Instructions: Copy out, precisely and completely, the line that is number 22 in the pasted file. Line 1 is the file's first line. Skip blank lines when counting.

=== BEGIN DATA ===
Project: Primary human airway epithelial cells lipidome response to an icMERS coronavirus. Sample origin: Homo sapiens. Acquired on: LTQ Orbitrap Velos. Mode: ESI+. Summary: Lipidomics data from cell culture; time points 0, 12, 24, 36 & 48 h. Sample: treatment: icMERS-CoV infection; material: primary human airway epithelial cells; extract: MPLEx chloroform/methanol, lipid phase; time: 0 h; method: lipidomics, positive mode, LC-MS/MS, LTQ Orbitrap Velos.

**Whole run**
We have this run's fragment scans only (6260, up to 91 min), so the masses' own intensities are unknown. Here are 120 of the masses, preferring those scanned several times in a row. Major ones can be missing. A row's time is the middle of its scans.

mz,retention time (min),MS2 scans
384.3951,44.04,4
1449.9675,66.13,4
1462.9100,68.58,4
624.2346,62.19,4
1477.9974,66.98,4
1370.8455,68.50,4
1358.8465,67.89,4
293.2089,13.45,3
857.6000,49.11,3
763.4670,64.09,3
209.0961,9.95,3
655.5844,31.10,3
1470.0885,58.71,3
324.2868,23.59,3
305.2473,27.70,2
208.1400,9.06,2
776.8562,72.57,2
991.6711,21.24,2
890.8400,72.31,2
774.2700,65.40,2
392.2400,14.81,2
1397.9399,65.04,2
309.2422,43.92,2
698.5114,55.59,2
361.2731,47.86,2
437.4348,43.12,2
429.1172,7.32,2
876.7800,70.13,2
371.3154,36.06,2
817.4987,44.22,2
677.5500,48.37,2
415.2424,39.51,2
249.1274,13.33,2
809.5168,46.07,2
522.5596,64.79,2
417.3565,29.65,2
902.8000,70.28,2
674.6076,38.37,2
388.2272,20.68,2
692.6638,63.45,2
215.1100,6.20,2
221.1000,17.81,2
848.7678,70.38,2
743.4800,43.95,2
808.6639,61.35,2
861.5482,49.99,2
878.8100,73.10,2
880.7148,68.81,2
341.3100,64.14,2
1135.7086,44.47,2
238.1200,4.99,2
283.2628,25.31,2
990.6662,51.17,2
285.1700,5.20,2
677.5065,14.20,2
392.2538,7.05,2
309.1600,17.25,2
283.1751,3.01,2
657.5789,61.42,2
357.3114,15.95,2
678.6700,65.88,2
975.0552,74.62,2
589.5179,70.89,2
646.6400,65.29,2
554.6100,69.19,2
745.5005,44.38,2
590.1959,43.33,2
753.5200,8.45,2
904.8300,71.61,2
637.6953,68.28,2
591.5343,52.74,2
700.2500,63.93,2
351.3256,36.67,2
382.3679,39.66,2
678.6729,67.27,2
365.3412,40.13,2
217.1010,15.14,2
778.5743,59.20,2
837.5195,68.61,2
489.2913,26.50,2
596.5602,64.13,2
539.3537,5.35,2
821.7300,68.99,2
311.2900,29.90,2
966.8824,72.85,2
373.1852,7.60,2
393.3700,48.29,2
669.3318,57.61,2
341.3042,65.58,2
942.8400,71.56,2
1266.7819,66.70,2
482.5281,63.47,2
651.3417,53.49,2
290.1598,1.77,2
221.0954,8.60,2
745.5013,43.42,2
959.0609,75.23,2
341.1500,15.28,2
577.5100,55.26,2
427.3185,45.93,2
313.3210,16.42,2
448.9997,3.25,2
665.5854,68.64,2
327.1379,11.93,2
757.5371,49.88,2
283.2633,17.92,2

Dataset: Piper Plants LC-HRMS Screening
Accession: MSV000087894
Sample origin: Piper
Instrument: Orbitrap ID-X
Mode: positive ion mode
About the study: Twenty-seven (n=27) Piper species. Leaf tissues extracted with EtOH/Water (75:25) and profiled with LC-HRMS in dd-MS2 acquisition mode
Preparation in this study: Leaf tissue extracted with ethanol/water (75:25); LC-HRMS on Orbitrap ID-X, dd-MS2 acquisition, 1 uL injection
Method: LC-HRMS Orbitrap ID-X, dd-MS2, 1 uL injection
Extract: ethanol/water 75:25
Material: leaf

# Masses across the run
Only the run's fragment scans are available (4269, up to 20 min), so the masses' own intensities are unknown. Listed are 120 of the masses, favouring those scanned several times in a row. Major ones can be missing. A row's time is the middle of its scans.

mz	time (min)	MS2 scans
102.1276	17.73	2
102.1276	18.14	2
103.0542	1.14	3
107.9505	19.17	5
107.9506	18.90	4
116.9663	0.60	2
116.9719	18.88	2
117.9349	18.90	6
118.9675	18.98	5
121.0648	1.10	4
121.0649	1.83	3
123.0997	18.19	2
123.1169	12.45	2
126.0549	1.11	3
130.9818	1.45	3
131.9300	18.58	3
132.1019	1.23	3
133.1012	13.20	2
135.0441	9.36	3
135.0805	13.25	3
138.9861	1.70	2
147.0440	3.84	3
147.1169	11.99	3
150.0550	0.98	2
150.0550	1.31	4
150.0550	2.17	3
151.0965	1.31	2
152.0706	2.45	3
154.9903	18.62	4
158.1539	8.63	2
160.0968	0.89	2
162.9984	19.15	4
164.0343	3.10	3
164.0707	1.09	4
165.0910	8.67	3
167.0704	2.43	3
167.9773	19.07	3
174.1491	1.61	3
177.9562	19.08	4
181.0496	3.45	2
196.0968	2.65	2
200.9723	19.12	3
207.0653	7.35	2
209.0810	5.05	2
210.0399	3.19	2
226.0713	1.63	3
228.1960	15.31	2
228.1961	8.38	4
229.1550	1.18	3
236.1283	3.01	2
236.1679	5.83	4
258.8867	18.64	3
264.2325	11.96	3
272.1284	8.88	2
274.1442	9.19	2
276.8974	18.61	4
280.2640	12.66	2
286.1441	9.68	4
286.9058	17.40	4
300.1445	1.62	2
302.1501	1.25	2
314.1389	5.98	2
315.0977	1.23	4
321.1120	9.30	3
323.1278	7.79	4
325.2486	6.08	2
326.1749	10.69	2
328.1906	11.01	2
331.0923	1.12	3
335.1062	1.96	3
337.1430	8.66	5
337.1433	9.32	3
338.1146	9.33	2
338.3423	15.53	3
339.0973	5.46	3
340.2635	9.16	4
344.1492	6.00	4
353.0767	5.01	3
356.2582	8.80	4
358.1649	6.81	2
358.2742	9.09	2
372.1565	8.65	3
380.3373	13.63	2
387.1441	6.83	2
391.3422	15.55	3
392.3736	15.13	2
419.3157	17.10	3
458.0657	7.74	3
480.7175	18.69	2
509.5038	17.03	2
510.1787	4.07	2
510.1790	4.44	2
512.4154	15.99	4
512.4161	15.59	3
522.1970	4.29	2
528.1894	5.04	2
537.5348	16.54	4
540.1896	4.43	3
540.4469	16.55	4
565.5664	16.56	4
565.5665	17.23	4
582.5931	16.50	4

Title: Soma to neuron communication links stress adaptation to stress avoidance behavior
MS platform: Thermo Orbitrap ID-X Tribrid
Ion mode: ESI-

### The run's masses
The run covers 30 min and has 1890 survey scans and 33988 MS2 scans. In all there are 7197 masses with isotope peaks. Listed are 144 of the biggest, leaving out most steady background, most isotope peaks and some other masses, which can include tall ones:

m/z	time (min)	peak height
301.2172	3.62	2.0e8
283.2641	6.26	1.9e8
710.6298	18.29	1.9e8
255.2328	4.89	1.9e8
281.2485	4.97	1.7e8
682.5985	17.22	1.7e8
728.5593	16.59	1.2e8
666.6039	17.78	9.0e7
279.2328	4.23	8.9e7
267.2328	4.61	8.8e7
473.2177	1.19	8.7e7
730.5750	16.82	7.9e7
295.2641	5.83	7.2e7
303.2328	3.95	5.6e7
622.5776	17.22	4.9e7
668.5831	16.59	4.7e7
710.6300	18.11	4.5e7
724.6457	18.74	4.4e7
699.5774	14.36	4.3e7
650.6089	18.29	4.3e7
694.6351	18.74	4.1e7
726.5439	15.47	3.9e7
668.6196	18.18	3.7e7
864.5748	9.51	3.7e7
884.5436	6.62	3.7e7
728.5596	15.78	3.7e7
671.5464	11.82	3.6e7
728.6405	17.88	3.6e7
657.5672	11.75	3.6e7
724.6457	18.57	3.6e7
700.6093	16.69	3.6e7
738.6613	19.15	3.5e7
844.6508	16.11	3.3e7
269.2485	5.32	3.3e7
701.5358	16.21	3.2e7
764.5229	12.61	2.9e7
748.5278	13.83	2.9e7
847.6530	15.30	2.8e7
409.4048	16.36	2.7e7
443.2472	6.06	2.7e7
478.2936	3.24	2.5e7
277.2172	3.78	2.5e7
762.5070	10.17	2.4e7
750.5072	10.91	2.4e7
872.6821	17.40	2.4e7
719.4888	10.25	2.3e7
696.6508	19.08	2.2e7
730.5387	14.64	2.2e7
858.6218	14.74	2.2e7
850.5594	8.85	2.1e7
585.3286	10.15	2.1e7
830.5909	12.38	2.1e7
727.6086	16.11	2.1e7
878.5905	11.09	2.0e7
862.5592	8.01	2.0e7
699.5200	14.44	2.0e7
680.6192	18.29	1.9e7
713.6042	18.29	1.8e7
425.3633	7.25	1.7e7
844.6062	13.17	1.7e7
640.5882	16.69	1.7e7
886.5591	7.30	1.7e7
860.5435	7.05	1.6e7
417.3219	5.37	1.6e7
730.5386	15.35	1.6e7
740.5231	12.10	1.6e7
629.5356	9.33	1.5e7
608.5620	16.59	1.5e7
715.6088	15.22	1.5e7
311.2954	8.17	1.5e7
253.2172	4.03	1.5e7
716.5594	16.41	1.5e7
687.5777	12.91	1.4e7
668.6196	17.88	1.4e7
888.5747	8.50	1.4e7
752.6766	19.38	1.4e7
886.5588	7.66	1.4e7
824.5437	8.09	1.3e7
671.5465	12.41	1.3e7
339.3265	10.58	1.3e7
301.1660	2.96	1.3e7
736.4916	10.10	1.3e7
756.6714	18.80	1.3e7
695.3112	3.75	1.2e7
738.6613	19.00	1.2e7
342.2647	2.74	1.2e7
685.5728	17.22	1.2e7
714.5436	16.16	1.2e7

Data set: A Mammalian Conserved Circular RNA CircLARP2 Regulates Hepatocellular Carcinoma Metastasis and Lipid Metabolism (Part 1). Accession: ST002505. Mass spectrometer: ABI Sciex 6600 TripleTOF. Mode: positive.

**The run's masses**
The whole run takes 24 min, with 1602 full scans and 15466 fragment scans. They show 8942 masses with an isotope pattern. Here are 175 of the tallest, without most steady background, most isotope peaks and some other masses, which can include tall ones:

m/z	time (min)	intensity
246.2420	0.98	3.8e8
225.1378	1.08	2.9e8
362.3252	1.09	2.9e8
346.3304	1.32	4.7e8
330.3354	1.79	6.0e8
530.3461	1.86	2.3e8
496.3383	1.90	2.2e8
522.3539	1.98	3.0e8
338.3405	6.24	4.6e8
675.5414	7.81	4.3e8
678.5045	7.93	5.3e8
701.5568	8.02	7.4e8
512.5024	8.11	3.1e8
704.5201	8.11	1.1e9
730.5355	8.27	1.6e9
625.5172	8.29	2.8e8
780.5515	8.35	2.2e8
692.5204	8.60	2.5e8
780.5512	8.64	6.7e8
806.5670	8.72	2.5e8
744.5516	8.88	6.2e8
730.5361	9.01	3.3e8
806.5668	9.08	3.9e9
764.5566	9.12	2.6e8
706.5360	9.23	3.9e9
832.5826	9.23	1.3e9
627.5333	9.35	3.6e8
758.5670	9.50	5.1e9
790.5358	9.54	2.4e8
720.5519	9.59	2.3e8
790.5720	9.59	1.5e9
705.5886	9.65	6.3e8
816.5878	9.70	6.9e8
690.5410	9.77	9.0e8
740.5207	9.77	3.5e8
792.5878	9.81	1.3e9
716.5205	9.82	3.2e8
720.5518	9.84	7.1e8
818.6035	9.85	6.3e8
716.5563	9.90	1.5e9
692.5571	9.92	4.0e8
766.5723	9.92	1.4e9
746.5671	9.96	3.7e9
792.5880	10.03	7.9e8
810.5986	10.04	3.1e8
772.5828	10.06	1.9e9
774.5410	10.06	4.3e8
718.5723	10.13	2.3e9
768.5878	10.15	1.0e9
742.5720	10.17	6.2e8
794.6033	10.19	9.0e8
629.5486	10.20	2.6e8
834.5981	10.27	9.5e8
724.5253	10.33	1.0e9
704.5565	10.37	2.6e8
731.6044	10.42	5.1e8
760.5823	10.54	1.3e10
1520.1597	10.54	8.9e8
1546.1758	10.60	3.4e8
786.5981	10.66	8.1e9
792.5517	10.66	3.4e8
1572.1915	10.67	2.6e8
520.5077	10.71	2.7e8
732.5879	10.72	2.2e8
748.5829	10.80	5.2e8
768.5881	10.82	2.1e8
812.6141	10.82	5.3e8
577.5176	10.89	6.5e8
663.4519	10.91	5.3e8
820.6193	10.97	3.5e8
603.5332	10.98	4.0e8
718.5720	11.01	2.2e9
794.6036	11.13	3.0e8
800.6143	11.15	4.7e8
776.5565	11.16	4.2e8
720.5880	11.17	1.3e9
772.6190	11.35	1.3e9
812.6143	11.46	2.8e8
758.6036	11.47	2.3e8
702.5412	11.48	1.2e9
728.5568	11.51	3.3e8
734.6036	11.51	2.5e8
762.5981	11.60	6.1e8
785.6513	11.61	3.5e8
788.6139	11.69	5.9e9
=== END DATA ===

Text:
991.6711,21.24,2